WHY CAN’T OUR POLITICAL ESTABLISHMENTS ACCOMMODATE VOICES LIKE KOVAN?

While striking down the Section 66A of the Information-Technology Act, the Supreme Court bench had observed, “It is clear that Section 66A arbitrarily, excessively and disproportionately invades the right of free speech and upsets the balance between such right and the reasonable restrictions that may be imposed on such right.”

The Supreme Court decision on March 24 this year officially declared a ‘draconian’ law finally draconian.

The observation focuses on ‘balance between right and the reasonable restrictions that may be imposed on right’, here in the context of the freedom of expression, and rightly so because the law enforcing agencies have had a pretty bad track record in that.

The SC bench of J. Chelameswar and Rohinton F. Nariman said, “If Section 66A is otherwise invalid, it cannot be saved by an assurance from the learned Additional Solicitor-General that it will be administered in a reasonable manner. Governments may come and governments may go, but Section 66A goes on forever. An assurance from the present government, even if carried out faithfully, would not bind any successor govt.”

Going by the bad precedent set by the law enforcing agencies, the apex court rightly refused to trust the words of the country’s political establishment.

Because the political administration has time and again acted so – with incidents like cartoons and Facebook posts being the reasons for charges like ‘sedition’ and follow-up arrests. Flurry of such cases and the widespread outrage over them were the central reason behind the SC’s decision on 66A.

But what about the concerned Sections of the Indian Penal Code (IPC)?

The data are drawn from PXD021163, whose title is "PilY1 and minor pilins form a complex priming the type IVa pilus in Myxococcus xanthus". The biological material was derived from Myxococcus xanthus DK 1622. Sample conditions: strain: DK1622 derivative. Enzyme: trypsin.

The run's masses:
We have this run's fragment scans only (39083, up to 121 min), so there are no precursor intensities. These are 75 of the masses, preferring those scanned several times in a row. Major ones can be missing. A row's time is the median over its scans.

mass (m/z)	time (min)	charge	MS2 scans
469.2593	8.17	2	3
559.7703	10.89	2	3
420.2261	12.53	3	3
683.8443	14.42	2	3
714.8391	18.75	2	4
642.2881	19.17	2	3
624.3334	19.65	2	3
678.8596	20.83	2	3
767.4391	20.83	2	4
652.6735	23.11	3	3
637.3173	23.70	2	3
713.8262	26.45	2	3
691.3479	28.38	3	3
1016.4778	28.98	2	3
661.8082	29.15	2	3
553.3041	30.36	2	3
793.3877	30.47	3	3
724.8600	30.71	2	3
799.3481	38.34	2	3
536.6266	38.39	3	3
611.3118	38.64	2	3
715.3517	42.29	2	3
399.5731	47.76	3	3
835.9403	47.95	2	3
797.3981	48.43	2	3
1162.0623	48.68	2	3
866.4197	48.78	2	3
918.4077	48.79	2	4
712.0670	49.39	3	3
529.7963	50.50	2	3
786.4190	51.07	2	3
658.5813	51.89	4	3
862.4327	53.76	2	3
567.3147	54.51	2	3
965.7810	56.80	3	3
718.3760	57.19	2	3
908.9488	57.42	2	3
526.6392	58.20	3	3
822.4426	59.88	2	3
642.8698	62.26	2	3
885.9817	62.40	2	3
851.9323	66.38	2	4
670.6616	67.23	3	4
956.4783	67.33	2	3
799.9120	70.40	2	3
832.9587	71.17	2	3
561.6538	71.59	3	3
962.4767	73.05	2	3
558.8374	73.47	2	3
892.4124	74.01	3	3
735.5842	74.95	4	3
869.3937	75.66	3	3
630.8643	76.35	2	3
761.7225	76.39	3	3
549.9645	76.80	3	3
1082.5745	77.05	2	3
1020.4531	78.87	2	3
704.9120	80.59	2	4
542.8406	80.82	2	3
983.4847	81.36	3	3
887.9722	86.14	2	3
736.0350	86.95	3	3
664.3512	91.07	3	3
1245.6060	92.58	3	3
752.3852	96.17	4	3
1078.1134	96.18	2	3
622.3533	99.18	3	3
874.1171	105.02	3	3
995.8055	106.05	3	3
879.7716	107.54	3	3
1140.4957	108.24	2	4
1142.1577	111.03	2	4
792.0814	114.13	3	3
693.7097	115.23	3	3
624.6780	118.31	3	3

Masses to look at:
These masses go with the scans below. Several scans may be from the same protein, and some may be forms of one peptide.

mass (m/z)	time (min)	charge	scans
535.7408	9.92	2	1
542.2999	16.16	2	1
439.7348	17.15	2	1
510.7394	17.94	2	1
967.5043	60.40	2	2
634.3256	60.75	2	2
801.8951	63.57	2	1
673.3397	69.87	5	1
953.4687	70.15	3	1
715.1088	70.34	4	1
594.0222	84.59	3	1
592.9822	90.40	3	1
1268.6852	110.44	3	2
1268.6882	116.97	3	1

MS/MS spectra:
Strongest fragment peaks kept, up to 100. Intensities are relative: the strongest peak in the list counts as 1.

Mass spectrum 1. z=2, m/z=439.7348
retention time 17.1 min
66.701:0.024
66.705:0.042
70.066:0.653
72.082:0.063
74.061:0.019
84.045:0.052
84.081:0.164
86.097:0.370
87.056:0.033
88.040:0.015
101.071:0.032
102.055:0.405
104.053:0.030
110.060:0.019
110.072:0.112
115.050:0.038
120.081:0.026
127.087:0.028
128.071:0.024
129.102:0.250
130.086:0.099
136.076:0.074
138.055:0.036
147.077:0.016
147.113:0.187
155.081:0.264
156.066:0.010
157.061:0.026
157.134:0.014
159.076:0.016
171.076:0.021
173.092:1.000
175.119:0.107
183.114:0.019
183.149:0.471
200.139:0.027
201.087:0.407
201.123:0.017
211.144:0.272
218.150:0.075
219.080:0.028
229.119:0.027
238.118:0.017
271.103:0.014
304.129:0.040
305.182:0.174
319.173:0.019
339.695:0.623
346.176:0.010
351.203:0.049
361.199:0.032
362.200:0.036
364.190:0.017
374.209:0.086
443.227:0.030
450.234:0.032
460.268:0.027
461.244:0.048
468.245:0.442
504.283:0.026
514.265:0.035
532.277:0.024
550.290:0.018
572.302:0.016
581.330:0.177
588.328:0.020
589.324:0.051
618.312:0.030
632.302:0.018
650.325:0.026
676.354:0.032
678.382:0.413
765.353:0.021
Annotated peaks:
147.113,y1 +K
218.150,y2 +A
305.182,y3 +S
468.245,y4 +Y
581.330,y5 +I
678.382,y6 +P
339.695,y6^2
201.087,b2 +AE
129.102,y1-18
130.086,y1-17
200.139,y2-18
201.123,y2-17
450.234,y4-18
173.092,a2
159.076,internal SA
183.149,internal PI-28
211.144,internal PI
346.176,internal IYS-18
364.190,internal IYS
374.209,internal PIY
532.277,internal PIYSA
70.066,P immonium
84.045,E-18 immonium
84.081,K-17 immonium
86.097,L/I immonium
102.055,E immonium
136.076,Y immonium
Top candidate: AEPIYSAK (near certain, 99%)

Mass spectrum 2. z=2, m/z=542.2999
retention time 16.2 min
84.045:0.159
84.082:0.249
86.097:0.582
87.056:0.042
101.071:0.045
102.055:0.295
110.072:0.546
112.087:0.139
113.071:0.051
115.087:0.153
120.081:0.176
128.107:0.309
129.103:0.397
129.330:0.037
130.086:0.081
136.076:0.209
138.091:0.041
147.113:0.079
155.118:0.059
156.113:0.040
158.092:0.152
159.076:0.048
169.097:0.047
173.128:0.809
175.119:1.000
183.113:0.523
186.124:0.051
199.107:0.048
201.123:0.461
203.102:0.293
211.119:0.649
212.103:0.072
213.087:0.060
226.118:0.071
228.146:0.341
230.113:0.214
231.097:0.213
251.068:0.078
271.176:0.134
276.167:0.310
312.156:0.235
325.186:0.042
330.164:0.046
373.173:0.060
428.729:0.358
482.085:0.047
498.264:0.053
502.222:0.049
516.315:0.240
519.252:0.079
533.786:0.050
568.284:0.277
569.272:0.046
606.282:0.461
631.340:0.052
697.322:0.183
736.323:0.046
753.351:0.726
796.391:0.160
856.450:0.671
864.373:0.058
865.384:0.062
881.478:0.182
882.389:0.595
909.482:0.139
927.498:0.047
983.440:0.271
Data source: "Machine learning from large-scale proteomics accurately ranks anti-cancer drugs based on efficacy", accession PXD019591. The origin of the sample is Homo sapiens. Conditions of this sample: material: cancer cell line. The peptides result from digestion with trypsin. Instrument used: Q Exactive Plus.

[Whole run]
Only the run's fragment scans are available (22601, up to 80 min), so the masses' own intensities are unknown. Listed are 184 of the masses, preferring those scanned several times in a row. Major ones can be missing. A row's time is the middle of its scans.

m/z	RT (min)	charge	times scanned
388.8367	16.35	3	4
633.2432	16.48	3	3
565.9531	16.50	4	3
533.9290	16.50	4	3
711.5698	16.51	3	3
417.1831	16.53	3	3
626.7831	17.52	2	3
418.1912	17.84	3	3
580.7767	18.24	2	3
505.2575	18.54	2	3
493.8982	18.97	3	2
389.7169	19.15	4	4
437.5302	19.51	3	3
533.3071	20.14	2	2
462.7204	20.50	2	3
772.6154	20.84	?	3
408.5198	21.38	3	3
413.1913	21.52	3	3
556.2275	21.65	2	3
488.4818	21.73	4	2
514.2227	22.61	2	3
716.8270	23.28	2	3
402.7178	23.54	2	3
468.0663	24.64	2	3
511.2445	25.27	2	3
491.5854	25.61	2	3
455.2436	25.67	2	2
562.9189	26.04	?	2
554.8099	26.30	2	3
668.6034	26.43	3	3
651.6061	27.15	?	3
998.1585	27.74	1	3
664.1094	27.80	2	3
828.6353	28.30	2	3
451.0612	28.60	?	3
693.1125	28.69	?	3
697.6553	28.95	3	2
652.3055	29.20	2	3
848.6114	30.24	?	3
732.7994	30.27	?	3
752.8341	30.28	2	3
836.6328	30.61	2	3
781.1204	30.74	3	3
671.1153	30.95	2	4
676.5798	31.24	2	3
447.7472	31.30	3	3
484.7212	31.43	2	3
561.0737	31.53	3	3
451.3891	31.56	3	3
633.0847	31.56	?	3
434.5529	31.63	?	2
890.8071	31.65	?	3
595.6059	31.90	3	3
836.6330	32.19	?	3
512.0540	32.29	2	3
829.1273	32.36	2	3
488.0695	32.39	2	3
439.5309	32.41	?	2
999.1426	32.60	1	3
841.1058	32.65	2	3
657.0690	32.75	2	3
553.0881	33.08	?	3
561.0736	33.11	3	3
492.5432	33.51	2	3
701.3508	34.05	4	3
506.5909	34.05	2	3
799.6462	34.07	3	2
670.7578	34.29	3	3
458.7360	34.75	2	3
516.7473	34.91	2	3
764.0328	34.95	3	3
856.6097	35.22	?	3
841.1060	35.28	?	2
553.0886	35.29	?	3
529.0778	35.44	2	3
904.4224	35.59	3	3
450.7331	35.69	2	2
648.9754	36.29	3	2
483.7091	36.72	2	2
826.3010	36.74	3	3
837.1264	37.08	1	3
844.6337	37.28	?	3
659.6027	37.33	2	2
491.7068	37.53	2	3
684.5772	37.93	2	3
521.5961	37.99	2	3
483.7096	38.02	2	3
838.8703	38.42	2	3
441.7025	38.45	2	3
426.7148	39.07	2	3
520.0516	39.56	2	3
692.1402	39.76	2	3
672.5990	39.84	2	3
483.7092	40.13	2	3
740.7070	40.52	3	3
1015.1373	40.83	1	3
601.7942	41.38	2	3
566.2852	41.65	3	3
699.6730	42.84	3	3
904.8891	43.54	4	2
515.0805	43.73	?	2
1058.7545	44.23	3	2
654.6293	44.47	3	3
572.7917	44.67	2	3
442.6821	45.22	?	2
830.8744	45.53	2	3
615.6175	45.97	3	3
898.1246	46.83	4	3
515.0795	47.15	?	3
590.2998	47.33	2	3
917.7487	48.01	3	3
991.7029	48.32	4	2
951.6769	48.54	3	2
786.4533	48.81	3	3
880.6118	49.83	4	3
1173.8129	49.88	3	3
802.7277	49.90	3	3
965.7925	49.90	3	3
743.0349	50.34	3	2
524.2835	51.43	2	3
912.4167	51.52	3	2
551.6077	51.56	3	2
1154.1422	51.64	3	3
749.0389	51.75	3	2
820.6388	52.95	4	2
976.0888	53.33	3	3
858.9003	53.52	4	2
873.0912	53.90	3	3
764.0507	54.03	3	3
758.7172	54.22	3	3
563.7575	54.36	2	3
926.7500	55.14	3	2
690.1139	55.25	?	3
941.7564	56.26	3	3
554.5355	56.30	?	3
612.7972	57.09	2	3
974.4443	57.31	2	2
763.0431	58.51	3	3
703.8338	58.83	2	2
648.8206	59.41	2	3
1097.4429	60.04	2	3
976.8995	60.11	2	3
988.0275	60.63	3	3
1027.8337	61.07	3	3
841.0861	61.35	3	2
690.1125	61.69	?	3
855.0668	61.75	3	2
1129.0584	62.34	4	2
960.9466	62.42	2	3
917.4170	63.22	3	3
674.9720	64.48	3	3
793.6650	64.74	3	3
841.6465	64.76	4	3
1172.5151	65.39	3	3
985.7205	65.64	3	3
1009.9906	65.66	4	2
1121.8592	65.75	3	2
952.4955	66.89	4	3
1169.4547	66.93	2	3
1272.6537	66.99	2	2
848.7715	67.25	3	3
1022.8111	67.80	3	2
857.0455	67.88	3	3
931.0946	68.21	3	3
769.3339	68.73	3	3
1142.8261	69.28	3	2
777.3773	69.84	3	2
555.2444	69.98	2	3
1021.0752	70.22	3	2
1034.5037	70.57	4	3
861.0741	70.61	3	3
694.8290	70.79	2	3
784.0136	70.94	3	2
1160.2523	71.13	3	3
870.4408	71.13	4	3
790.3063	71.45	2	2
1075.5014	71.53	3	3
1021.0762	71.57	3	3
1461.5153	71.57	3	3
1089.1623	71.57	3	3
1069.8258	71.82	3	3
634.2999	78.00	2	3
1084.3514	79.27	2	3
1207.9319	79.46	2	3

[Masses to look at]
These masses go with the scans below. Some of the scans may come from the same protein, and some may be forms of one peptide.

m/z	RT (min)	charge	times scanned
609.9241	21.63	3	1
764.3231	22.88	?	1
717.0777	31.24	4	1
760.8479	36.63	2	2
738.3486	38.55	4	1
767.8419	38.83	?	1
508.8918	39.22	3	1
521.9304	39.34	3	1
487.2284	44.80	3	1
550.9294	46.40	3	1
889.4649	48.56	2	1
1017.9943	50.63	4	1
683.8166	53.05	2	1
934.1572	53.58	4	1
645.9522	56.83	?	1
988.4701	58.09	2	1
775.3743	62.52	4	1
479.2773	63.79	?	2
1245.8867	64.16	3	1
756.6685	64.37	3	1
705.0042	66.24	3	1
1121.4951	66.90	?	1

66A was obstructing the freedom of expression with incessant cases of its misuse, and the right logic was put forward that anything of serious nature causing some serious offence could well be handled by the concerned Sections of the IPC.

What about the misuse of the concerned Sections of the IPC?

There is a long list and yesterday’s arrest of a Tamil folk singer, S. Sivadas or Kovan, for writing and propagating songs with ‘allegedly derogatory’ lyrics on Tamil Nadu chief minister J. Jayalalithaa, has not come as a surprise.

Yes, but as it is to be, and as it is, the anger and the outrage is pouring all across – including from the political establishments anti to Jayalalithaa.

Activists or people like Kovan or many like him, like, for that matter, Jadavpur University professor Ambikesh Mahapatra who was arrested for circulating emails with cartoons of Mamata Banarjee, the West Bengal chief minister, are not known beyond their immediate field of activity or their immediate geographical spread – before their unjust arrest.

They have every right to criticise anyone within the democratic norms. The Constitution gives them this freedom.